“SRDC offers Canada a unique, critical opportunity to let evidence triumph over instinct and self-interest in its attempts to bridge research knowledge and policy practice.”
Reuben Ford has extensive experience in the design and analysis of Canadian and UK social policy research initiatives. He has lead policy-relevant research spanning education, employment, social assistance, family well-being, and residential mobility. Since 2003, he has directed SRDC's team investigating approaches to increase access to post-secondary education across Canada (Future to Discover and BC AVID). He previously directed the Self-Sufficiency Project, a welfare-to-work initiative for single parents, and helped to design the Disability Supports Feasibility Study and Community Employment Innovation Project evaluation. Before joining SRDC in 1998, Reuben spent five years as a Research Fellow and Senior Fellow at the Policy Studies Institute, a UK non-profit research institute.
Reuben holds a Ph.D. in Geography and a Bachelor of Science (Honours) in Human Sciences from University College London. Reuben is member of the Canadian Evaluation Society, the Canadian Economics Association, and the Association for Public Policy Analysis and Management.
research director and chief privacy officer
“I love the work we do at SRDC. It is gratifying to know that our results and the lessons learned from our work are used in developing policies, programs, and practices to make a difference in the lives of individuals and communities.”
Susanna Lui Gurr joined SRDC in 1992, initially specializing in developing, implementing, and evaluating large-scale social experiments. As SRDC expanded its work to include program evaluations, Susanna has focused more on program evaluations, especially with health promotion and population health initiatives. Susanna has directed or played leadership roles on many SRDC projects. She is also involved in writing proposals and developing research designs for innovative projects. Before joining SRDC, Susanna held senior research positions with the Province of British Columbia and Simon Fraser University. Throughout her career, Susanna has worked on social and health issues in areas such as income security, employment, early childhood development, poverty, higher education, school reform, health promotion and population health, disabilities and immigration and other issues of concern to vulnerable groups and communities. In addition, she has authored and coauthored numerous publications.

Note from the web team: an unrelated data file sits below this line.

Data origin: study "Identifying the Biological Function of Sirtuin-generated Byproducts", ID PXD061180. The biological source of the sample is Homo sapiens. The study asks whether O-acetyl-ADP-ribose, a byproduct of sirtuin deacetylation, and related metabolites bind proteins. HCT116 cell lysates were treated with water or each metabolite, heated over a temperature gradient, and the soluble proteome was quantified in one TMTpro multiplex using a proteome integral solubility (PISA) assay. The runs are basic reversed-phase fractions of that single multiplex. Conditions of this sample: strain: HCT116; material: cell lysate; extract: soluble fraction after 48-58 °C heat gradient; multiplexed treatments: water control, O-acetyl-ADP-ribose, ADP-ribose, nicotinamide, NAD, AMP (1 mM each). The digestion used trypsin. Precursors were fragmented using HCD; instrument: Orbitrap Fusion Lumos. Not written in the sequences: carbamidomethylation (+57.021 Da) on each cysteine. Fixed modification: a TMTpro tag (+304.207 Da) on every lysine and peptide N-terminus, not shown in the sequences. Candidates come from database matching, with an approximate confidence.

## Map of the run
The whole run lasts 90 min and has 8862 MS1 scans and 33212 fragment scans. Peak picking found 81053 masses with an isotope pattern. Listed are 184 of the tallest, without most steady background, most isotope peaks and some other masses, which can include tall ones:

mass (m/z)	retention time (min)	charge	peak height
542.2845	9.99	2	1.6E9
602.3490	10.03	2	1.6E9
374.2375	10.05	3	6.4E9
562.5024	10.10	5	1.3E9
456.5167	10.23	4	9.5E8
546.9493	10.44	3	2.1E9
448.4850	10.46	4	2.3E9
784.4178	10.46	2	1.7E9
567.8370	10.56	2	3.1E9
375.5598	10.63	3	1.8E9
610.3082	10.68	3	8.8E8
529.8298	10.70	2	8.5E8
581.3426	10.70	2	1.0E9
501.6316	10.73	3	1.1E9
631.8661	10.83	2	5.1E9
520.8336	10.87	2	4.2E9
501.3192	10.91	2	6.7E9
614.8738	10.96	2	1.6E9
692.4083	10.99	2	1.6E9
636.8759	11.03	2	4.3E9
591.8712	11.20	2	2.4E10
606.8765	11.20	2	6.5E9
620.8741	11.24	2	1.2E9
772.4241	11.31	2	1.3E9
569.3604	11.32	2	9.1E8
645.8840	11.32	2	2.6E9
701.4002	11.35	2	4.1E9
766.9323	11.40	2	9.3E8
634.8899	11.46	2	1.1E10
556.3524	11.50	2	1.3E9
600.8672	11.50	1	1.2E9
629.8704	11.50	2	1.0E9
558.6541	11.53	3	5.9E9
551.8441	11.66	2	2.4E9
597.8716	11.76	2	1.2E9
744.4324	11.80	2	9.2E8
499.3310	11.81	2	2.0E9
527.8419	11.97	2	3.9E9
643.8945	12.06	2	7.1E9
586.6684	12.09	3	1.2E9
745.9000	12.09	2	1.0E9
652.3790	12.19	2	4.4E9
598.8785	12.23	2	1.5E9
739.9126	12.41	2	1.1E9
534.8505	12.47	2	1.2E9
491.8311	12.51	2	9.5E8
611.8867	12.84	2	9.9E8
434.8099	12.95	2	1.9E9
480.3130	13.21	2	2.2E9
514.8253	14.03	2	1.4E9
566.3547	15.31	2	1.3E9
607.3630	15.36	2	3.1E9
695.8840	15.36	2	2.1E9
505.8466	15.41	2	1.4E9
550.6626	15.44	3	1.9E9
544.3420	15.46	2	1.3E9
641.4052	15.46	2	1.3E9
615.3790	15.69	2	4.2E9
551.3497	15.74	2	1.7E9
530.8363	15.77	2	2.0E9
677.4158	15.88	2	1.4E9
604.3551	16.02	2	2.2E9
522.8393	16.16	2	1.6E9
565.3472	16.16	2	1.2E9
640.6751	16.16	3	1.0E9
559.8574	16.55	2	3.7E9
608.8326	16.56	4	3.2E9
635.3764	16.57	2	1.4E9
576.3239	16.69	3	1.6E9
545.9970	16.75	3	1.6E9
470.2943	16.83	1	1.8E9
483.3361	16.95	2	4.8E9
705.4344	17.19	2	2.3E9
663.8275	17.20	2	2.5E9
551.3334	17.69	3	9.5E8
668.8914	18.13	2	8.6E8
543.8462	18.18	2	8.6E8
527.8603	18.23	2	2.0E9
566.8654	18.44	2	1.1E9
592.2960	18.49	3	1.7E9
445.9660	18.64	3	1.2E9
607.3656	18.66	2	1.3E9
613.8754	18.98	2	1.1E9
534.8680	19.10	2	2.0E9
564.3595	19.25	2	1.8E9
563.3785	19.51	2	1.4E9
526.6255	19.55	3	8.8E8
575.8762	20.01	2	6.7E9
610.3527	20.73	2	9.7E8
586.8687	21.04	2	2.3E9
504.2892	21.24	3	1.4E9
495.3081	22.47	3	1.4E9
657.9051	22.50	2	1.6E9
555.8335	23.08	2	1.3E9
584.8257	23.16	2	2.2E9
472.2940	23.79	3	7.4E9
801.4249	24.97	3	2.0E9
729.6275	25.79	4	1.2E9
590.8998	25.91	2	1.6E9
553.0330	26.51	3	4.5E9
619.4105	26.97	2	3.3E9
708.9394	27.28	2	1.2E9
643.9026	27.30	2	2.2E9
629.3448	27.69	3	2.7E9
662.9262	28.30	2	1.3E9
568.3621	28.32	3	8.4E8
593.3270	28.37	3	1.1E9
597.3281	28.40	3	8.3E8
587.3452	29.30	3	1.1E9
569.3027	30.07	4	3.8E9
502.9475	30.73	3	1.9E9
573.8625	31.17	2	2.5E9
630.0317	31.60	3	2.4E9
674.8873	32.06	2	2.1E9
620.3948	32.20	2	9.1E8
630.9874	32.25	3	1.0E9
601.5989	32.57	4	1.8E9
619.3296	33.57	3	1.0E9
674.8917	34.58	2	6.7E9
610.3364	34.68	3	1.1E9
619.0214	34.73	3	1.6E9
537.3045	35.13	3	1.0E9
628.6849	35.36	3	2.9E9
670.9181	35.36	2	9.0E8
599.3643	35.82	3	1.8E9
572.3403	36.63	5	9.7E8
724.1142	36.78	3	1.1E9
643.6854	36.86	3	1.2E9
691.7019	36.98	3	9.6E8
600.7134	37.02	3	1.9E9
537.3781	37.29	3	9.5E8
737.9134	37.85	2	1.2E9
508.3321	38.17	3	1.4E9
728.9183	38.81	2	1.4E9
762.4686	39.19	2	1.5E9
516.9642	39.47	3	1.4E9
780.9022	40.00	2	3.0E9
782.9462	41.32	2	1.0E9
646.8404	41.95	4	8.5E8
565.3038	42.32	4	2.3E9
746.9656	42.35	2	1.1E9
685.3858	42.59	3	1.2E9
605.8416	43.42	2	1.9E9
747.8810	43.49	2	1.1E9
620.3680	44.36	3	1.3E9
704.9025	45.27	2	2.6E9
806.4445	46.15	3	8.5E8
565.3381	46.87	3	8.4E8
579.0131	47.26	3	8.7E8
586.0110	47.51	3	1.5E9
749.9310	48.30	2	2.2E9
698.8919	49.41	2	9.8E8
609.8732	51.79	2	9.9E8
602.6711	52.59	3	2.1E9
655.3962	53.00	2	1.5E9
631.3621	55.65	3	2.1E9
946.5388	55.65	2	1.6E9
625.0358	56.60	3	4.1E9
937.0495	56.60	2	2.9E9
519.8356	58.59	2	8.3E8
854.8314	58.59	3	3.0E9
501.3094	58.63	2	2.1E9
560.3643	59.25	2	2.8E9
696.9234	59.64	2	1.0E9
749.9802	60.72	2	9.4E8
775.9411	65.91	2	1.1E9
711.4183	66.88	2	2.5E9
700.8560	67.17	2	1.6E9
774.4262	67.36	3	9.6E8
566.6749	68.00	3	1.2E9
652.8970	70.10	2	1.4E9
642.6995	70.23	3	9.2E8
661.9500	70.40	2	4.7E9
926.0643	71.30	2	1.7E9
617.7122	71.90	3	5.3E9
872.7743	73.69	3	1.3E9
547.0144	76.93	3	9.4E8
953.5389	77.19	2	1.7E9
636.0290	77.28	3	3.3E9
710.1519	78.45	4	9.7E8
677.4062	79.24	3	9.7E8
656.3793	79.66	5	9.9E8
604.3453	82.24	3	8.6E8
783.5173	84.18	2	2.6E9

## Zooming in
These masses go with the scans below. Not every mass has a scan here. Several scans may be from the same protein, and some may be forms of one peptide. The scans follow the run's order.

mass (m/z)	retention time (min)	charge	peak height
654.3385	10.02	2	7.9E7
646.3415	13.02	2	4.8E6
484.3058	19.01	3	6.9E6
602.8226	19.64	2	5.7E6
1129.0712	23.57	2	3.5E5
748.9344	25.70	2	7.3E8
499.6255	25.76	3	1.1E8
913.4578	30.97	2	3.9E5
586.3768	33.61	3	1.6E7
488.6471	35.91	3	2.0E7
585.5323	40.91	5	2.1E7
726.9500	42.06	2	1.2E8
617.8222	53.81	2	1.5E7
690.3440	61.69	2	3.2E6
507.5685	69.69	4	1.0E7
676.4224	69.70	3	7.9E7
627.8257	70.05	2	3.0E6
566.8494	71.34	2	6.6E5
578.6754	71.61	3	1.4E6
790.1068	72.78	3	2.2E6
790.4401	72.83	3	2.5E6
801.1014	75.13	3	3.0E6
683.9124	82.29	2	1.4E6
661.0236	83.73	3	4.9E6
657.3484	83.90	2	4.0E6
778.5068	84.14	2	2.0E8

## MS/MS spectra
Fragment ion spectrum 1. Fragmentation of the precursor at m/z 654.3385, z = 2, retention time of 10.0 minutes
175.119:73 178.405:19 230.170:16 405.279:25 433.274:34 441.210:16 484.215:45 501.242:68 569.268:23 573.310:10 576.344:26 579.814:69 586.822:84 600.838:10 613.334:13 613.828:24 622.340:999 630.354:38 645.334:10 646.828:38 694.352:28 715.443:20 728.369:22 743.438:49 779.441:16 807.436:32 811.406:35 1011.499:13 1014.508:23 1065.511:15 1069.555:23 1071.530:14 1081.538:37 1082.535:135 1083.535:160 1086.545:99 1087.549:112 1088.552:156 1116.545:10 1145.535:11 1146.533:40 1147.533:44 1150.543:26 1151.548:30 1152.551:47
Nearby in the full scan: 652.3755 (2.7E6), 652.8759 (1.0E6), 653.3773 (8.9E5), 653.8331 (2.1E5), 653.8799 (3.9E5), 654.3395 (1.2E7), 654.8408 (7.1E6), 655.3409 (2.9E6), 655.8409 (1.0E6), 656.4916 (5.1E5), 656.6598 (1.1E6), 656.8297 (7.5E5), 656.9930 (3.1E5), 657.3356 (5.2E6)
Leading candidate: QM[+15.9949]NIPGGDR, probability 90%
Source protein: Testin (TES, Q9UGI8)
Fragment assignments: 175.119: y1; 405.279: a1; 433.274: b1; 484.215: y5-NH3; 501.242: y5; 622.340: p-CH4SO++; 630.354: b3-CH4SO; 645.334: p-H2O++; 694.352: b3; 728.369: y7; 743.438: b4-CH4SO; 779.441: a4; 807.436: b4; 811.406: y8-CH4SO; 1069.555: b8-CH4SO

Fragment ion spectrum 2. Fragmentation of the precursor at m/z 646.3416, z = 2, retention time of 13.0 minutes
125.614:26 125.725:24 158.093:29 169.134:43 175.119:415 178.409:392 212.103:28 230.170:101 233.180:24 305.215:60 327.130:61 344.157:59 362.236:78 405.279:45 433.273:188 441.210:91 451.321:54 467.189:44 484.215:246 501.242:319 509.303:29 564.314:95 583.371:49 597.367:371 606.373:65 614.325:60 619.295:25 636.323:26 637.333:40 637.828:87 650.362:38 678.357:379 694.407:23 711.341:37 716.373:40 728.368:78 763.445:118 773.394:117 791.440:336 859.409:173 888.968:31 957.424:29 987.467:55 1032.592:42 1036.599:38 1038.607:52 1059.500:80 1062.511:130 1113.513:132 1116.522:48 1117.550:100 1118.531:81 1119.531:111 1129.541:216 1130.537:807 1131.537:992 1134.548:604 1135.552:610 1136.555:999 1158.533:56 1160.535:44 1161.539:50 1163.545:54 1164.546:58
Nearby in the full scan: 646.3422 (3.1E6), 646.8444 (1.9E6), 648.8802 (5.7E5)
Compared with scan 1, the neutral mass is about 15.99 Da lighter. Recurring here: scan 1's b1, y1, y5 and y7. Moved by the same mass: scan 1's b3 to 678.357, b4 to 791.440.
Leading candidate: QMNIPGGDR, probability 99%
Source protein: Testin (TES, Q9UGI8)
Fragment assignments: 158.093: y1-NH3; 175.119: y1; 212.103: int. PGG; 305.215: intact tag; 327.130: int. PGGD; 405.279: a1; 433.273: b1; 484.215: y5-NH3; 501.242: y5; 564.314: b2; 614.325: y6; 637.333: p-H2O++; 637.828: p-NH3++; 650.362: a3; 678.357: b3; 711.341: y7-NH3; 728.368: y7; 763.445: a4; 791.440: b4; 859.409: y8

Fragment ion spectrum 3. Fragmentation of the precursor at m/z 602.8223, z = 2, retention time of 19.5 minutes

Susanna holds a Master of Arts in Economics from Simon Fraser University and a Bachelor of Science in Mathematics from the University of British Columbia.
David Gyarmati has over 15 years of experience in conducting social policy research and evaluation in Canada. This includes a decade of pioneering work with SRDC in the design, implementation, and evaluation of large-scale experimental demonstration projects. David’s experience with the tools and methods of program evaluation is vast and includes both research and operations associated with evaluation design, sampling and participant recruitment, program delivery and monitoring, and a wide array of both quantitative and qualitative data collection and analysis techniques. In addition to the use of experimental impact analysis, David also conducts quasi-experimental studies using various econometric methodologies as well as the cost-benefit analysis for SDRC projects. David managed one of SRDC’s largest studies, the Community Employment Innovation Project, testing alternative approaches to support the unemployed and vulnerable communities. He also contributed to a number of SRDC projects that examined the use of financial incentives and other supports to help disadvantaged Canadians make the transition to work.
Prior to joining SRDC, David had both academic research and program delivery experience. He worked with the Centre for Research in Economic Social Policy at the University of British Columbia as well as Human Resources Development Canada, as an Employment Insurance service delivery agent. David completed a Master of Arts Degree in Economics at the University of British Columbia specializing in Labour Economics and Applied Econometrics. He received a Bachelor of Arts Degree in Economics and Psychology at York University.
“SRDC provides a unique opportunity for researchers to conduct sound, rigorous research outside of a university setting. The organization is learning oriented, striving for excellence and innovation in the rapidly evolving environment of research.”